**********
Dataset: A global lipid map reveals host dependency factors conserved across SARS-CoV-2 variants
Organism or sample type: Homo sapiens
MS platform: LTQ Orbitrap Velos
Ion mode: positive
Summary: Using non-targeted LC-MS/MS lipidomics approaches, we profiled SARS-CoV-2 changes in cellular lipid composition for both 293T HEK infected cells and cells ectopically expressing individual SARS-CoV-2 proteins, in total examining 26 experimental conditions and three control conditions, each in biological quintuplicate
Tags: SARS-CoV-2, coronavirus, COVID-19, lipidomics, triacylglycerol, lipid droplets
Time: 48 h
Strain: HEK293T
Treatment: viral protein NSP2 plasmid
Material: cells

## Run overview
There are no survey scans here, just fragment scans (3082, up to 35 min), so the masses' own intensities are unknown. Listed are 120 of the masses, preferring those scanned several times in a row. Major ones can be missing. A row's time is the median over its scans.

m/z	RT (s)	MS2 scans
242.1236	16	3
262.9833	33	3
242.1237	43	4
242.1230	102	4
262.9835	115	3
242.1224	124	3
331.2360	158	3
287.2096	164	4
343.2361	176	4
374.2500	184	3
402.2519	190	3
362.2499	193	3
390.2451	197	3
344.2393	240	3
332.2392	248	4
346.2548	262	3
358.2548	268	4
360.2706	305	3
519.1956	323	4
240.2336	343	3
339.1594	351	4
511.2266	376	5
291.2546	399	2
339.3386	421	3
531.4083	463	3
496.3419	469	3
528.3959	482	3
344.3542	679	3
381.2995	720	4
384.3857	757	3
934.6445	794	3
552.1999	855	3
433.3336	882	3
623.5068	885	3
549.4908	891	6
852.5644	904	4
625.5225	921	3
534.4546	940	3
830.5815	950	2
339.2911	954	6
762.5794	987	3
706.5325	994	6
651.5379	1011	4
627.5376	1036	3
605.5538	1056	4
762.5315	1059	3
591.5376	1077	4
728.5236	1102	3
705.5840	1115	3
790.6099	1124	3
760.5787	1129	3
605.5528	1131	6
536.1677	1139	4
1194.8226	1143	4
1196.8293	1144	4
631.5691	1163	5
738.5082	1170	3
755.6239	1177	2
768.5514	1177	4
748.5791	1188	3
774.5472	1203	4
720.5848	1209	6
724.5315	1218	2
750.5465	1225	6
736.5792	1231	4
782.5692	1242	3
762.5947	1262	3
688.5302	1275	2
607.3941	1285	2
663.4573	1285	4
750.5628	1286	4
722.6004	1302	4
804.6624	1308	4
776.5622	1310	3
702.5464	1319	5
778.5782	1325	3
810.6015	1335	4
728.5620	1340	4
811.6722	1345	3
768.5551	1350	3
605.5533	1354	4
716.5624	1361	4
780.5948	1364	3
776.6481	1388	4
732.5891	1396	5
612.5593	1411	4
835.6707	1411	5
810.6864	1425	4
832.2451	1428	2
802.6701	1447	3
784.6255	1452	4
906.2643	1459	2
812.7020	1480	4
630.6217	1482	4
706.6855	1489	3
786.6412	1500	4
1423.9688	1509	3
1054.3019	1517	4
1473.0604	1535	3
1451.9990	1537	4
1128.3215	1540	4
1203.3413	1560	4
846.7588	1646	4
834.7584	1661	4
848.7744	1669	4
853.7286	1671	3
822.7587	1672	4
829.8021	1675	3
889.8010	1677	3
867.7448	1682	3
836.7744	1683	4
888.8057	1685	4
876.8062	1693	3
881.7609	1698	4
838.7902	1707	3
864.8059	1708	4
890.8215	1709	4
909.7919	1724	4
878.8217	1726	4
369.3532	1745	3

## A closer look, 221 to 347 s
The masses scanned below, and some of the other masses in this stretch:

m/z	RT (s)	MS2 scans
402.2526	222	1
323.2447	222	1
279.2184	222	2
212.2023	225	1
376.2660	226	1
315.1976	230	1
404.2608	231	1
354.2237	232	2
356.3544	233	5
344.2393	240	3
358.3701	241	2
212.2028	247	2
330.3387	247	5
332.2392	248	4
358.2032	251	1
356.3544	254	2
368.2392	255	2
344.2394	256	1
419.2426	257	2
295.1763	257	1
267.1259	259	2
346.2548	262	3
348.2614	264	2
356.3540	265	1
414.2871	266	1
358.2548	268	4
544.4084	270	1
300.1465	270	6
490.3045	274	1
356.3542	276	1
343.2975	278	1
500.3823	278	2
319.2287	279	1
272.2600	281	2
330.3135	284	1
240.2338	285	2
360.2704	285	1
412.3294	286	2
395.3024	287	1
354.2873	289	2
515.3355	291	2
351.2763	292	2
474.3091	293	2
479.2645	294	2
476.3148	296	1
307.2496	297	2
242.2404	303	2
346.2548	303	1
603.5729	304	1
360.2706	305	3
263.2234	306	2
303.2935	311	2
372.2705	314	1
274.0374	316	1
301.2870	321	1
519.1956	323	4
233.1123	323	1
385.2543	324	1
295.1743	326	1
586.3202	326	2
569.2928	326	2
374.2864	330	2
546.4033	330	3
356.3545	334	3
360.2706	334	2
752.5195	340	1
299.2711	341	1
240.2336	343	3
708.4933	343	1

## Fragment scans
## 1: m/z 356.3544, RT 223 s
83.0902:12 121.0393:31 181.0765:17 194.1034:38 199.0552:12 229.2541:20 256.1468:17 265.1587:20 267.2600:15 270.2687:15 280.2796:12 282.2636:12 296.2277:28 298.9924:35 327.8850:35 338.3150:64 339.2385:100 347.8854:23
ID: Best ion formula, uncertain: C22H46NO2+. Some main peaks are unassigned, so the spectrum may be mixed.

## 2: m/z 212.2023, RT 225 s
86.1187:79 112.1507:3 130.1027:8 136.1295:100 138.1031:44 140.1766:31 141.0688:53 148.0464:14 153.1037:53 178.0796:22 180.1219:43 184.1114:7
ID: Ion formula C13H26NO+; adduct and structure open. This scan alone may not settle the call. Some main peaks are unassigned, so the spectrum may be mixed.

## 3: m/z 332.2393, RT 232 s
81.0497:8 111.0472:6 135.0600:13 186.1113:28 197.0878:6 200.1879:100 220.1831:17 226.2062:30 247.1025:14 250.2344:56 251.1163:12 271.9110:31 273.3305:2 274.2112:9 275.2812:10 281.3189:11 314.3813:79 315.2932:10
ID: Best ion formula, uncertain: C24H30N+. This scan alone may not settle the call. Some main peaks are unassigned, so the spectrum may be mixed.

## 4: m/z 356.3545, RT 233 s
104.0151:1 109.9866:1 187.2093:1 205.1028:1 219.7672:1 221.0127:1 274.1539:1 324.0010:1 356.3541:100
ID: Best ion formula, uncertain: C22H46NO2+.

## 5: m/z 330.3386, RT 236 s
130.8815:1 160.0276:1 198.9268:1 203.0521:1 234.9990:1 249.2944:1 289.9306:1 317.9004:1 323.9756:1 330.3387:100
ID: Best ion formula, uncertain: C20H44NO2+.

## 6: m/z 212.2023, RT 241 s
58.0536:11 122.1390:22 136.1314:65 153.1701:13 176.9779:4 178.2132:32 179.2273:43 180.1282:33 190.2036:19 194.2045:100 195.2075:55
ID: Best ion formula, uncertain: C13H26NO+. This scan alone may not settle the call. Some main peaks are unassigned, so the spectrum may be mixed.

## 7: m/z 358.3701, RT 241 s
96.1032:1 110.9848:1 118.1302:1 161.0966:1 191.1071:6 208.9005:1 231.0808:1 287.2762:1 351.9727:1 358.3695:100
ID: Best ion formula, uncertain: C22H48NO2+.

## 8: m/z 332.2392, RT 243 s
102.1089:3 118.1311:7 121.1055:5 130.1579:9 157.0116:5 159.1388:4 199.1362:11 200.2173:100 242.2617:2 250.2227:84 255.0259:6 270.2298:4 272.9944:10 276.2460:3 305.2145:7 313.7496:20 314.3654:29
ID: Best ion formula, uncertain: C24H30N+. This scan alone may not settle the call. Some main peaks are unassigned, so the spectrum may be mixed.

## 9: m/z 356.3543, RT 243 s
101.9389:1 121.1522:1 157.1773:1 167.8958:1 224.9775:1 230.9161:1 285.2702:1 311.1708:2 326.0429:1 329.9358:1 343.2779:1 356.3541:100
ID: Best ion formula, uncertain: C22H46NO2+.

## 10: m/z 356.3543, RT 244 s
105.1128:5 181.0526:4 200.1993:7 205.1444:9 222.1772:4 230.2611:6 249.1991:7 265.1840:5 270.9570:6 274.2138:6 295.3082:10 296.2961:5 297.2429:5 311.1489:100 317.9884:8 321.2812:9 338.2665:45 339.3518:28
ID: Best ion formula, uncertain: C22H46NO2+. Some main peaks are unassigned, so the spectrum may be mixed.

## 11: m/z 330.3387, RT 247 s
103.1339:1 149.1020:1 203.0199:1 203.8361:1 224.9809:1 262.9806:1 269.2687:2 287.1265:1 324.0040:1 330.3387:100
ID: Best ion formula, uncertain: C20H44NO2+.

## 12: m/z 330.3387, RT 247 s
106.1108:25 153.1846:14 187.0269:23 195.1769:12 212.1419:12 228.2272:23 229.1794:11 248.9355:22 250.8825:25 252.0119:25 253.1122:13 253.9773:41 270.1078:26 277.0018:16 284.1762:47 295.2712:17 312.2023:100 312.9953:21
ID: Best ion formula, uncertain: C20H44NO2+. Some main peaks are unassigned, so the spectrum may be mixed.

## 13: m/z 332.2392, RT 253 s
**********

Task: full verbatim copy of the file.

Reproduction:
Dataset: A global lipid map reveals host dependency factors conserved across SARS-CoV-2 variants
Organism or sample type: Homo sapiens
MS platform: LTQ Orbitrap Velos
Ion mode: positive
Summary: Using non-targeted LC-MS/MS lipidomics approaches, we profiled SARS-CoV-2 changes in cellular lipid composition for both 293T HEK infected cells and cells ectopically expressing individual SARS-CoV-2 proteins, in total examining 26 experimental conditions and three control conditions, each in biological quintuplicate
Tags: SARS-CoV-2, coronavirus, COVID-19, lipidomics, triacylglycerol, lipid droplets
Time: 48 h
Strain: HEK293T
Treatment: viral protein NSP2 plasmid
Material: cells

## Run overview
There are no survey scans here, just fragment scans (3082, up to 35 min), so the masses' own intensities are unknown. Listed are 120 of the masses, preferring those scanned several times in a row. Major ones can be missing. A row's time is the median over its scans.

m/z	RT (s)	MS2 scans
242.1236	16	3
262.9833	33	3
242.1237	43	4
242.1230	102	4
262.9835	115	3
242.1224	124	3
331.2360	158	3
287.2096	164	4
343.2361	176	4
374.2500	184	3
402.2519	190	3
362.2499	193	3
390.2451	197	3
344.2393	240	3
332.2392	248	4
346.2548	262	3
358.2548	268	4
360.2706	305	3
519.1956	323	4
240.2336	343	3
339.1594	351	4
511.2266	376	5
291.2546	399	2
339.3386	421	3
531.4083	463	3
496.3419	469	3
528.3959	482	3
344.3542	679	3
381.2995	720	4
384.3857	757	3
934.6445	794	3
552.1999	855	3
433.3336	882	3
623.5068	885	3
549.4908	891	6
852.5644	904	4
625.5225	921	3
534.4546	940	3
830.5815	950	2
339.2911	954	6
762.5794	987	3
706.5325	994	6
651.5379	1011	4
627.5376	1036	3
605.5538	1056	4
762.5315	1059	3
591.5376	1077	4
728.5236	1102	3
705.5840	1115	3
790.6099	1124	3
760.5787	1129	3
605.5528	1131	6
536.1677	1139	4
1194.8226	1143	4
1196.8293	1144	4
631.5691	1163	5
738.5082	1170	3
755.6239	1177	2
768.5514	1177	4
748.5791	1188	3
774.5472	1203	4
720.5848	1209	6
724.5315	1218	2
750.5465	1225	6
736.5792	1231	4
782.5692	1242	3
762.5947	1262	3
688.5302	1275	2
607.3941	1285	2
663.4573	1285	4
750.5628	1286	4
722.6004	1302	4
804.6624	1308	4
776.5622	1310	3
702.5464	1319	5
778.5782	1325	3
810.6015	1335	4
728.5620	1340	4
811.6722	1345	3
768.5551	1350	3
605.5533	1354	4
716.5624	1361	4
780.5948	1364	3
776.6481	1388	4
732.5891	1396	5
612.5593	1411	4
835.6707	1411	5
810.6864	1425	4
832.2451	1428	2
802.6701	1447	3
784.6255	1452	4
906.2643	1459	2
812.7020	1480	4
630.6217	1482	4
706.6855	1489	3
786.6412	1500	4
1423.9688	1509	3
1054.3019	1517	4
1473.0604	1535	3
1451.9990	1537	4
1128.3215	1540	4
1203.3413	1560	4
846.7588	1646	4
834.7584	1661	4
848.7744	1669	4
853.7286	1671	3
822.7587	1672	4
829.8021	1675	3
889.8010	1677	3
867.7448	1682	3
836.7744	1683	4
888.8057	1685	4
876.8062	1693	3
881.7609	1698	4
838.7902	1707	3
864.8059	1708	4
890.8215	1709	4
909.7919	1724	4
878.8217	1726	4
369.3532	1745	3

## A closer look, 221 to 347 s
The masses scanned below, and some of the other masses in this stretch:

m/z	RT (s)	MS2 scans
402.2526	222	1
323.2447	222	1
279.2184	222	2
212.2023	225	1
376.2660	226	1
315.1976	230	1
404.2608	231	1
354.2237	232	2
356.3544	233	5
344.2393	240	3
358.3701	241	2
212.2028	247	2
330.3387	247	5
332.2392	248	4
358.2032	251	1
356.3544	254	2
368.2392	255	2
344.2394	256	1
419.2426	257	2
295.1763	257	1
267.1259	259	2
346.2548	262	3
348.2614	264	2
356.3540	265	1
414.2871	266	1
358.2548	268	4
544.4084	270	1
300.1465	270	6
490.3045	274	1
356.3542	276	1
343.2975	278	1
500.3823	278	2
319.2287	279	1
272.2600	281	2
330.3135	284	1
240.2338	285	2
360.2704	285	1
412.3294	286	2
395.3024	287	1
354.2873	289	2
515.3355	291	2
351.2763	292	2
474.3091	293	2
479.2645	294	2
476.3148	296	1
307.2496	297	2
242.2404	303	2
346.2548	303	1
603.5729	304	1
360.2706	305	3
263.2234	306	2
303.2935	311	2
372.2705	314	1
274.0374	316	1
301.2870	321	1
519.1956	323	4
233.1123	323	1
385.2543	324	1
295.1743	326	1
586.3202	326	2
569.2928	326	2
374.2864	330	2
546.4033	330	3
356.3545	334	3
360.2706	334	2
752.5195	340	1
299.2711	341	1
240.2336	343	3
708.4933	343	1

## Fragment scans
## 1: m/z 356.3544, RT 223 s
83.0902:12 121.0393:31 181.0765:17 194.1034:38 199.0552:12 229.2541:20 256.1468:17 265.1587:20 267.2600:15 270.2687:15 280.2796:12 282.2636:12 296.2277:28 298.9924:35 327.8850:35 338.3150:64 339.2385:100 347.8854:23
ID: Best ion formula, uncertain: C22H46NO2+. Some main peaks are unassigned, so the spectrum may be mixed.

## 2: m/z 212.2023, RT 225 s
86.1187:79 112.1507:3 130.1027:8 136.1295:100 138.1031:44 140.1766:31 141.0688:53 148.0464:14 153.1037:53 178.0796:22 180.1219:43 184.1114:7
ID: Ion formula C13H26NO+; adduct and structure open. This scan alone may not settle the call. Some main peaks are unassigned, so the spectrum may be mixed.

## 3: m/z 332.2393, RT 232 s
81.0497:8 111.0472:6 135.0600:13 186.1113:28 197.0878:6 200.1879:100 220.1831:17 226.2062:30 247.1025:14 250.2344:56 251.1163:12 271.9110:31 273.3305:2 274.2112:9 275.2812:10 281.3189:11 314.3813:79 315.2932:10
ID: Best ion formula, uncertain: C24H30N+. This scan alone may not settle the call. Some main peaks are unassigned, so the spectrum may be mixed.

## 4: m/z 356.3545, RT 233 s
104.0151:1 109.9866:1 187.2093:1 205.1028:1 219.7672:1 221.0127:1 274.1539:1 324.0010:1 356.3541:100
ID: Best ion formula, uncertain: C22H46NO2+.

## 5: m/z 330.3386, RT 236 s
130.8815:1 160.0276:1 198.9268:1 203.0521:1 234.9990:1 249.2944:1 289.9306:1 317.9004:1 323.9756:1 330.3387:100
ID: Best ion formula, uncertain: C20H44NO2+.

## 6: m/z 212.2023, RT 241 s
58.0536:11 122.1390:22 136.1314:65 153.1701:13 176.9779:4 178.2132:32 179.2273:43 180.1282:33 190.2036:19 194.2045:100 195.2075:55
ID: Best ion formula, uncertain: C13H26NO+. This scan alone may not settle the call. Some main peaks are unassigned, so the spectrum may be mixed.

## 7: m/z 358.3701, RT 241 s
96.1032:1 110.9848:1 118.1302:1 161.0966:1 191.1071:6 208.9005:1 231.0808:1 287.2762:1 351.9727:1 358.3695:100
ID: Best ion formula, uncertain: C22H48NO2+.

## 8: m/z 332.2392, RT 243 s
102.1089:3 118.1311:7 121.1055:5 130.1579:9 157.0116:5 159.1388:4 199.1362:11 200.2173:100 242.2617:2 250.2227:84 255.0259:6 270.2298:4 272.9944:10 276.2460:3 305.2145:7 313.7496:20 314.3654:29
ID: Best ion formula, uncertain: C24H30N+. This scan alone may not settle the call. Some main peaks are unassigned, so the spectrum may be mixed.

## 9: m/z 356.3543, RT 243 s
101.9389:1 121.1522:1 157.1773:1 167.8958:1 224.9775:1 230.9161:1 285.2702:1 311.1708:2 326.0429:1 329.9358:1 343.2779:1 356.3541:100
ID: Best ion formula, uncertain: C22H46NO2+.

## 10: m/z 356.3543, RT 244 s
105.1128:5 181.0526:4 200.1993:7 205.1444:9 222.1772:4 230.2611:6 249.1991:7 265.1840:5 270.9570:6 274.2138:6 295.3082:10 296.2961:5 297.2429:5 311.1489:100 317.9884:8 321.2812:9 338.2665:45 339.3518:28
ID: Best ion formula, uncertain: C22H46NO2+. Some main peaks are unassigned, so the spectrum may be mixed.

## 11: m/z 330.3387, RT 247 s
103.1339:1 149.1020:1 203.0199:1 203.8361:1 224.9809:1 262.9806:1 269.2687:2 287.1265:1 324.0040:1 330.3387:100
ID: Best ion formula, uncertain: C20H44NO2+.

## 12: m/z 330.3387, RT 247 s
106.1108:25 153.1846:14 187.0269:23 195.1769:12 212.1419:12 228.2272:23 229.1794:11 248.9355:22 250.8825:25 252.0119:25 253.1122:13 253.9773:41 270.1078:26 277.0018:16 284.1762:47 295.2712:17 312.2023:100 312.9953:21
ID: Best ion formula, uncertain: C20H44NO2+. Some main peaks are unassigned, so the spectrum may be mixed.

## 13: m/z 332.2392, RT 253 s